The copperhead, cottonmouth/water moccasin (a water snake), canebrake/timber rattlesnake, pigmy rattlesnake/ground rattler, along with the eastern diamondback rattlesnake, are all pit vipers. Pit vipers have a special organ (pit) located between each eye and nostril that senses the body heat from animals.
     The sixth poisonous snake we have is the eastern coral, in the same family as the cobra and mamba. They are extremely reclusive and rarely bite humans. It is rather difficult to be bitten by them as they must literally chew on their victims to inject their venom fully. Their venom is highly neurotoxic.
     Besides the two pictured above, some other non-venomous snakes living in our area are the black swamp snake, coachwhip, black racer, brown snake, corn snake, eastern hognose snake, mud snake, pine snake, eastern garter snake, banded water snake, ringneck snake, scarlet kingsnake, brown water snake, eastern ribbon snake. Another harmless snake is the eastern indigo, a large, black snake, listed as a federally threatened species in Georgia. The eastern indigo is the largest snake in North America. 
     Along with the many frogs, toads, lizards, and turtles in the area, until the extended drought, we always saw alligators in our large cypress pond and once in a while closer to the house, probably traveling from one pond to another.  
This gopher tortoise is sitting on the “apron” of his burrow.
     We call one of our hay fields the gopher field for all the gopher tortoise burrows in it. We are very proud of this because the gopher tortoise is listed in Georgia as a threatened species. One of the oldest living species native to Georgia, the gopher tortoise was designated as Georgia’s State Reptile in 1989. When the gopher tortoises excavate these burrows, they not only provide shelters for themselves but for many, many other animals, such as the indigo snake, pine snake, small mammals, burrowing owls, eastern diamondback rattlesnake, gopher frogs, to name a few. The burrows can be up to 40 feet in length and 10 feet in depth. It takes up to 18 years for the male gopher tortoise to reach sexual maturity and the female up to 21 years. The website of the Gopher Tortoise Council in Gainesville, Florida, is a good place to visit. Their work involves the protection of the gopher tortoise, eastern indigo snake, kingsnake, and other species of Southwest Georgia.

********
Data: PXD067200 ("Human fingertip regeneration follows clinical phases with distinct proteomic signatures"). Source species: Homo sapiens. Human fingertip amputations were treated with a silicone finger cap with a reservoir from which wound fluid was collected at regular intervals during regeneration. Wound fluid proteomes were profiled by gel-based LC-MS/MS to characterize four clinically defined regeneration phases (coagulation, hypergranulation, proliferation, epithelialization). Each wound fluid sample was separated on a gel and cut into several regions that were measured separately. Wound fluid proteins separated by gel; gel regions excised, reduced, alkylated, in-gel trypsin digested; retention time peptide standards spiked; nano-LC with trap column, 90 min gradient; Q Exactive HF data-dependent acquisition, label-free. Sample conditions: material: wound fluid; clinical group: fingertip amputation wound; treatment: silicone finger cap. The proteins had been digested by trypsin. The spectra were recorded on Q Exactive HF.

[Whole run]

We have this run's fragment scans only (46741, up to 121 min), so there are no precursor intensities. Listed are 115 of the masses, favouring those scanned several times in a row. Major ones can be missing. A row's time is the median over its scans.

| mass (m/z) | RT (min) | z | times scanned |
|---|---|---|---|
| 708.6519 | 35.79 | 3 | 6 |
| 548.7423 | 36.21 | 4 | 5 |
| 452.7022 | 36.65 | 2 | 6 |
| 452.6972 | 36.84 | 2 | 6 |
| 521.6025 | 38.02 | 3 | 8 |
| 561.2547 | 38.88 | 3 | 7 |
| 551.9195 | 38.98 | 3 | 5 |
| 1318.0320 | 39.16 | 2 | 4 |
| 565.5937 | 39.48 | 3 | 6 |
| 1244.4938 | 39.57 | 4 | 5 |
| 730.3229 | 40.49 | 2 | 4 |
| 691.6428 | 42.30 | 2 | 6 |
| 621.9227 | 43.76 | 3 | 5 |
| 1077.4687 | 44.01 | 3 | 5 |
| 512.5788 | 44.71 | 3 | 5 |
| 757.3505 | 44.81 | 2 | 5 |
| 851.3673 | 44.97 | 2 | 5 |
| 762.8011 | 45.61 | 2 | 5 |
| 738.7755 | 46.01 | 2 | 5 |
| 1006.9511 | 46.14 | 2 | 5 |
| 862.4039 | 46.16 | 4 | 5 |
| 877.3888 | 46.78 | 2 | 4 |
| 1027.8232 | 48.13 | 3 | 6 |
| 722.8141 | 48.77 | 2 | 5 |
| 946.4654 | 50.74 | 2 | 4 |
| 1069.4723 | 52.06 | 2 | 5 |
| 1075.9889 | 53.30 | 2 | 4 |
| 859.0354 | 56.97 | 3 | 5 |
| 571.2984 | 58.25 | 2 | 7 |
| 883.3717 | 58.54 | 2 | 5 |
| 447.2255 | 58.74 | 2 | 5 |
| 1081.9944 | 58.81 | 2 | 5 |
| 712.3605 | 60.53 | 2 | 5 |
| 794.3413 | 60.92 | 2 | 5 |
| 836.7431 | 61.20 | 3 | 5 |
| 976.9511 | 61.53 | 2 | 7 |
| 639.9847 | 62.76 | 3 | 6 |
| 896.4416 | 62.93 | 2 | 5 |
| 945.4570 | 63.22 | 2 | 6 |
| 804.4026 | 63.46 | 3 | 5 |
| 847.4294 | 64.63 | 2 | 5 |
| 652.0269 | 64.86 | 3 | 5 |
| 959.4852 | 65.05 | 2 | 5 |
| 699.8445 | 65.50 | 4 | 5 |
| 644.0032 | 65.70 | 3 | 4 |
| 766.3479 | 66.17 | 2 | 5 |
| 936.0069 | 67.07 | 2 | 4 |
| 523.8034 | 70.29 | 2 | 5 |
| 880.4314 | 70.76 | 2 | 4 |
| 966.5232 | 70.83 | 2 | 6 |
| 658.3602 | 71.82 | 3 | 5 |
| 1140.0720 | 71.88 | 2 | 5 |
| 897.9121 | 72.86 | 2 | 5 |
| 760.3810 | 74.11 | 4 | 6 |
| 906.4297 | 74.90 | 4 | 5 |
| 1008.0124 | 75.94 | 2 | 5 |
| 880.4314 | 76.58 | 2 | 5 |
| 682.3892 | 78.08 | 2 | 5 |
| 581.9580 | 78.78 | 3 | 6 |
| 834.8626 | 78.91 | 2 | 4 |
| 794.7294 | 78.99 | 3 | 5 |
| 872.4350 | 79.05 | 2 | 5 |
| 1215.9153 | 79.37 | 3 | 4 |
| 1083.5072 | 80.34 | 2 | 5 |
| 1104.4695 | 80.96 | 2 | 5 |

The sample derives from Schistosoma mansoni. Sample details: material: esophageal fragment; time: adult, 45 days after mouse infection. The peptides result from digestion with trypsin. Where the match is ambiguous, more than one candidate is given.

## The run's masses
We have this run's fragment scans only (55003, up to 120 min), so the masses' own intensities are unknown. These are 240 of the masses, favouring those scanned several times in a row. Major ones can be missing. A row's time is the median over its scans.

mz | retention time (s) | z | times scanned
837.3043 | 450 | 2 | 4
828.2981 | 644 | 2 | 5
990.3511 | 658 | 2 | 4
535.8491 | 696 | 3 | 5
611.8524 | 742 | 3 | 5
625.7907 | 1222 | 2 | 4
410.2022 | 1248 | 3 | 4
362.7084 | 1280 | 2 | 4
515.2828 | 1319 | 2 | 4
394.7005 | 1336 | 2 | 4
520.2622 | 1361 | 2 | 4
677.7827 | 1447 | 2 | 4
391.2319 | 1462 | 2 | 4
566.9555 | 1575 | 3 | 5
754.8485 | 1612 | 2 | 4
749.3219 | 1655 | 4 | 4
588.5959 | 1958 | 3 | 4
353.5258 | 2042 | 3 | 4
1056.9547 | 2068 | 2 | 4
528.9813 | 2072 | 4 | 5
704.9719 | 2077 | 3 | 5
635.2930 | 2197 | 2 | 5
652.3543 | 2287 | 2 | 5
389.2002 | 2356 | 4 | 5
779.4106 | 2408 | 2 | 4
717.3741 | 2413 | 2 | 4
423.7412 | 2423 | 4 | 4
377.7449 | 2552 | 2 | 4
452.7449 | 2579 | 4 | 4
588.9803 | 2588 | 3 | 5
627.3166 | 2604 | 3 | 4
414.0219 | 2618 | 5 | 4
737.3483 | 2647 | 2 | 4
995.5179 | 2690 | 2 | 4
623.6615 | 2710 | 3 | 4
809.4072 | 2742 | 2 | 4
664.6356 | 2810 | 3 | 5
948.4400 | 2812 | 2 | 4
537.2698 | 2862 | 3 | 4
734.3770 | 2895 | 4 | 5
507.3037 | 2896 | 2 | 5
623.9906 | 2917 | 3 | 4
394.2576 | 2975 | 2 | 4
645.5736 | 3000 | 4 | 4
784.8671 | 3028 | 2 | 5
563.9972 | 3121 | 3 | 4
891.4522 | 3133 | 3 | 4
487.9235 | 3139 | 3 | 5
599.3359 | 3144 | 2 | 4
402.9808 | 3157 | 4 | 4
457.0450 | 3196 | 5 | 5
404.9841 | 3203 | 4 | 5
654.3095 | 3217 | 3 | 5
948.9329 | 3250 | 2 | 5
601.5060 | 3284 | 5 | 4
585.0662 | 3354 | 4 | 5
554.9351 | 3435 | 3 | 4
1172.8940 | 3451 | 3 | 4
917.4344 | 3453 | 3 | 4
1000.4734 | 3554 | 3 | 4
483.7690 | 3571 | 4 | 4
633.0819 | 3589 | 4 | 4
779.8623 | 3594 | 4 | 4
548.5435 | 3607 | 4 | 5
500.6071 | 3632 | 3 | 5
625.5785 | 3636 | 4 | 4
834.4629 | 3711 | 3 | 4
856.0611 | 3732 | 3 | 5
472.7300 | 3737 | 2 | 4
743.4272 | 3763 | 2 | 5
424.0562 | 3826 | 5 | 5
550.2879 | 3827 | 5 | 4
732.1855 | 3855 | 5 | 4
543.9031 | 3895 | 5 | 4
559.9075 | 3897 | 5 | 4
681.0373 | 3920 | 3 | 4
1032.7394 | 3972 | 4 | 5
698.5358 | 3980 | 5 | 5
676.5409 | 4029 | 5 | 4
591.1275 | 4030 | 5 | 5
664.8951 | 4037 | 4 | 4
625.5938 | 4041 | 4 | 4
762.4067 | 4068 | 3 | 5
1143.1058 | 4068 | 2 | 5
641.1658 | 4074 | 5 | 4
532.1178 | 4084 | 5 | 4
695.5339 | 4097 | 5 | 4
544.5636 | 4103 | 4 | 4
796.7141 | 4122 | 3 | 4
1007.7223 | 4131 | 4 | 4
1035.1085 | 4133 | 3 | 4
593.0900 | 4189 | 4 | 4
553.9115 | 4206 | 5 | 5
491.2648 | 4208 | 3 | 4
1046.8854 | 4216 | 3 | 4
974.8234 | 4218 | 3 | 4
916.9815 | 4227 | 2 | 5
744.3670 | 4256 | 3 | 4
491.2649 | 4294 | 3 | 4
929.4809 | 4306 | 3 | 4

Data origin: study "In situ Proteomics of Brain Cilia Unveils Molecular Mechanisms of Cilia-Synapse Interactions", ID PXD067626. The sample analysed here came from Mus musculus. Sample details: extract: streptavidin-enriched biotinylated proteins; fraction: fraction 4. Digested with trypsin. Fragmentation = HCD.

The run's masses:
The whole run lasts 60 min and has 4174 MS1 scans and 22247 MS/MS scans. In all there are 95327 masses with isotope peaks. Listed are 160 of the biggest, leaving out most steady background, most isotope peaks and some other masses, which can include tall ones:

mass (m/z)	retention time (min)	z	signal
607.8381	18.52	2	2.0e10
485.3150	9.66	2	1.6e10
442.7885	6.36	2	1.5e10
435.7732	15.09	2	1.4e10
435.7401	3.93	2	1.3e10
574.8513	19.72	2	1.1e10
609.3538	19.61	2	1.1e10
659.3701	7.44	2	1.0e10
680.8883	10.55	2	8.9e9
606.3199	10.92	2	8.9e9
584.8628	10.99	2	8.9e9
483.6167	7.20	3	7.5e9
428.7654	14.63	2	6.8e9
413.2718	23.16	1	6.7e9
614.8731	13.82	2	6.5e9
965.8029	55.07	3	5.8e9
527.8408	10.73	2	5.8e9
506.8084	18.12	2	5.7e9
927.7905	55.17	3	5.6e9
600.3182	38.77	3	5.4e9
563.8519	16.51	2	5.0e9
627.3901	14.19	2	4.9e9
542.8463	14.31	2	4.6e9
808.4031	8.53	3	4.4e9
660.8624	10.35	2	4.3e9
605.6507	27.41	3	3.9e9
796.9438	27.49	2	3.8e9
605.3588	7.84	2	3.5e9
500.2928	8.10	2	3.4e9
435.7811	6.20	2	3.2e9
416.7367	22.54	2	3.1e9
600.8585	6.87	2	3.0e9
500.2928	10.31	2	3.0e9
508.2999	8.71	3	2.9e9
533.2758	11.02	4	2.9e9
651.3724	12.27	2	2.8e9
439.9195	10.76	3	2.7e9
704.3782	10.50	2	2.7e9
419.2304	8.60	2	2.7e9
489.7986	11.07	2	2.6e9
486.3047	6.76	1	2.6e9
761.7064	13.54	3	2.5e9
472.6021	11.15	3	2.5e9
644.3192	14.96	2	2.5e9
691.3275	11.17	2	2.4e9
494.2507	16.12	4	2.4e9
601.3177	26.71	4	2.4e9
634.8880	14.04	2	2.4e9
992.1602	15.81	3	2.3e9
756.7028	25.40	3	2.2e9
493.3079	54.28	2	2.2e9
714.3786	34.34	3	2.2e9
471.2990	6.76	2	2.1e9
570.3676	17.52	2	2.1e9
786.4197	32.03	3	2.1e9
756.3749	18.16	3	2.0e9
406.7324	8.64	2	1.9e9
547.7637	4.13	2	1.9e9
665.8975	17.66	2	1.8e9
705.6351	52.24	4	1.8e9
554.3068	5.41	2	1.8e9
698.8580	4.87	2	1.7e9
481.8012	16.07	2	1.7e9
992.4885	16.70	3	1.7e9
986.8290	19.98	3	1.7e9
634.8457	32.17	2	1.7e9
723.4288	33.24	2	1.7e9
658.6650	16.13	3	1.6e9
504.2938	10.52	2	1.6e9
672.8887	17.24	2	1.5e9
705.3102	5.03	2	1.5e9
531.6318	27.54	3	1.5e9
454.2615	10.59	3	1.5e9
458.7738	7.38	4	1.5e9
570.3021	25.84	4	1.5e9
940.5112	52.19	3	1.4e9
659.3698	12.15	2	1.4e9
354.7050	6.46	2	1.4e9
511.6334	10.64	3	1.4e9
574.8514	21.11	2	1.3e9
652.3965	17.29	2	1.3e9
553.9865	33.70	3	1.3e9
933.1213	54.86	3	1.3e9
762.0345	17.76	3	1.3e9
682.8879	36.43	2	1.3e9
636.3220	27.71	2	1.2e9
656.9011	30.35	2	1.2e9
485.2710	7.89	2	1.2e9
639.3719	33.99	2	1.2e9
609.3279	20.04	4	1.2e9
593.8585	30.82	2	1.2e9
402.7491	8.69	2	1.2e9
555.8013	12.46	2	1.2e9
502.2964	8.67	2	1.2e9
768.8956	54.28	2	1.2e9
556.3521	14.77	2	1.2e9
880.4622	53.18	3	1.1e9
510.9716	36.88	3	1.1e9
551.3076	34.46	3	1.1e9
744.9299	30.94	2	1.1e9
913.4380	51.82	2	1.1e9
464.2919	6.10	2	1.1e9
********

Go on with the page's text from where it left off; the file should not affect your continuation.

This gopher tortoise lives here at Amberwood Sanctuary.
     We are having an extremely hot and dry pre-summer—many days over 100 degrees, but the donkeys (being from the desert) don’t seem to mind too much as long as there’s plenty of water to drink. And they have lots of woods for shade, as well as the barns.
     Here’s a hint I came across for Easier Removal of Ticks: Apply a glob of liquid soap to a cotton ball. Cover the tick with the cotton ball and swab for 15-20 seconds. The tick should release his bite and be stuck to the cotton ball.      
     Talk to you next time. . .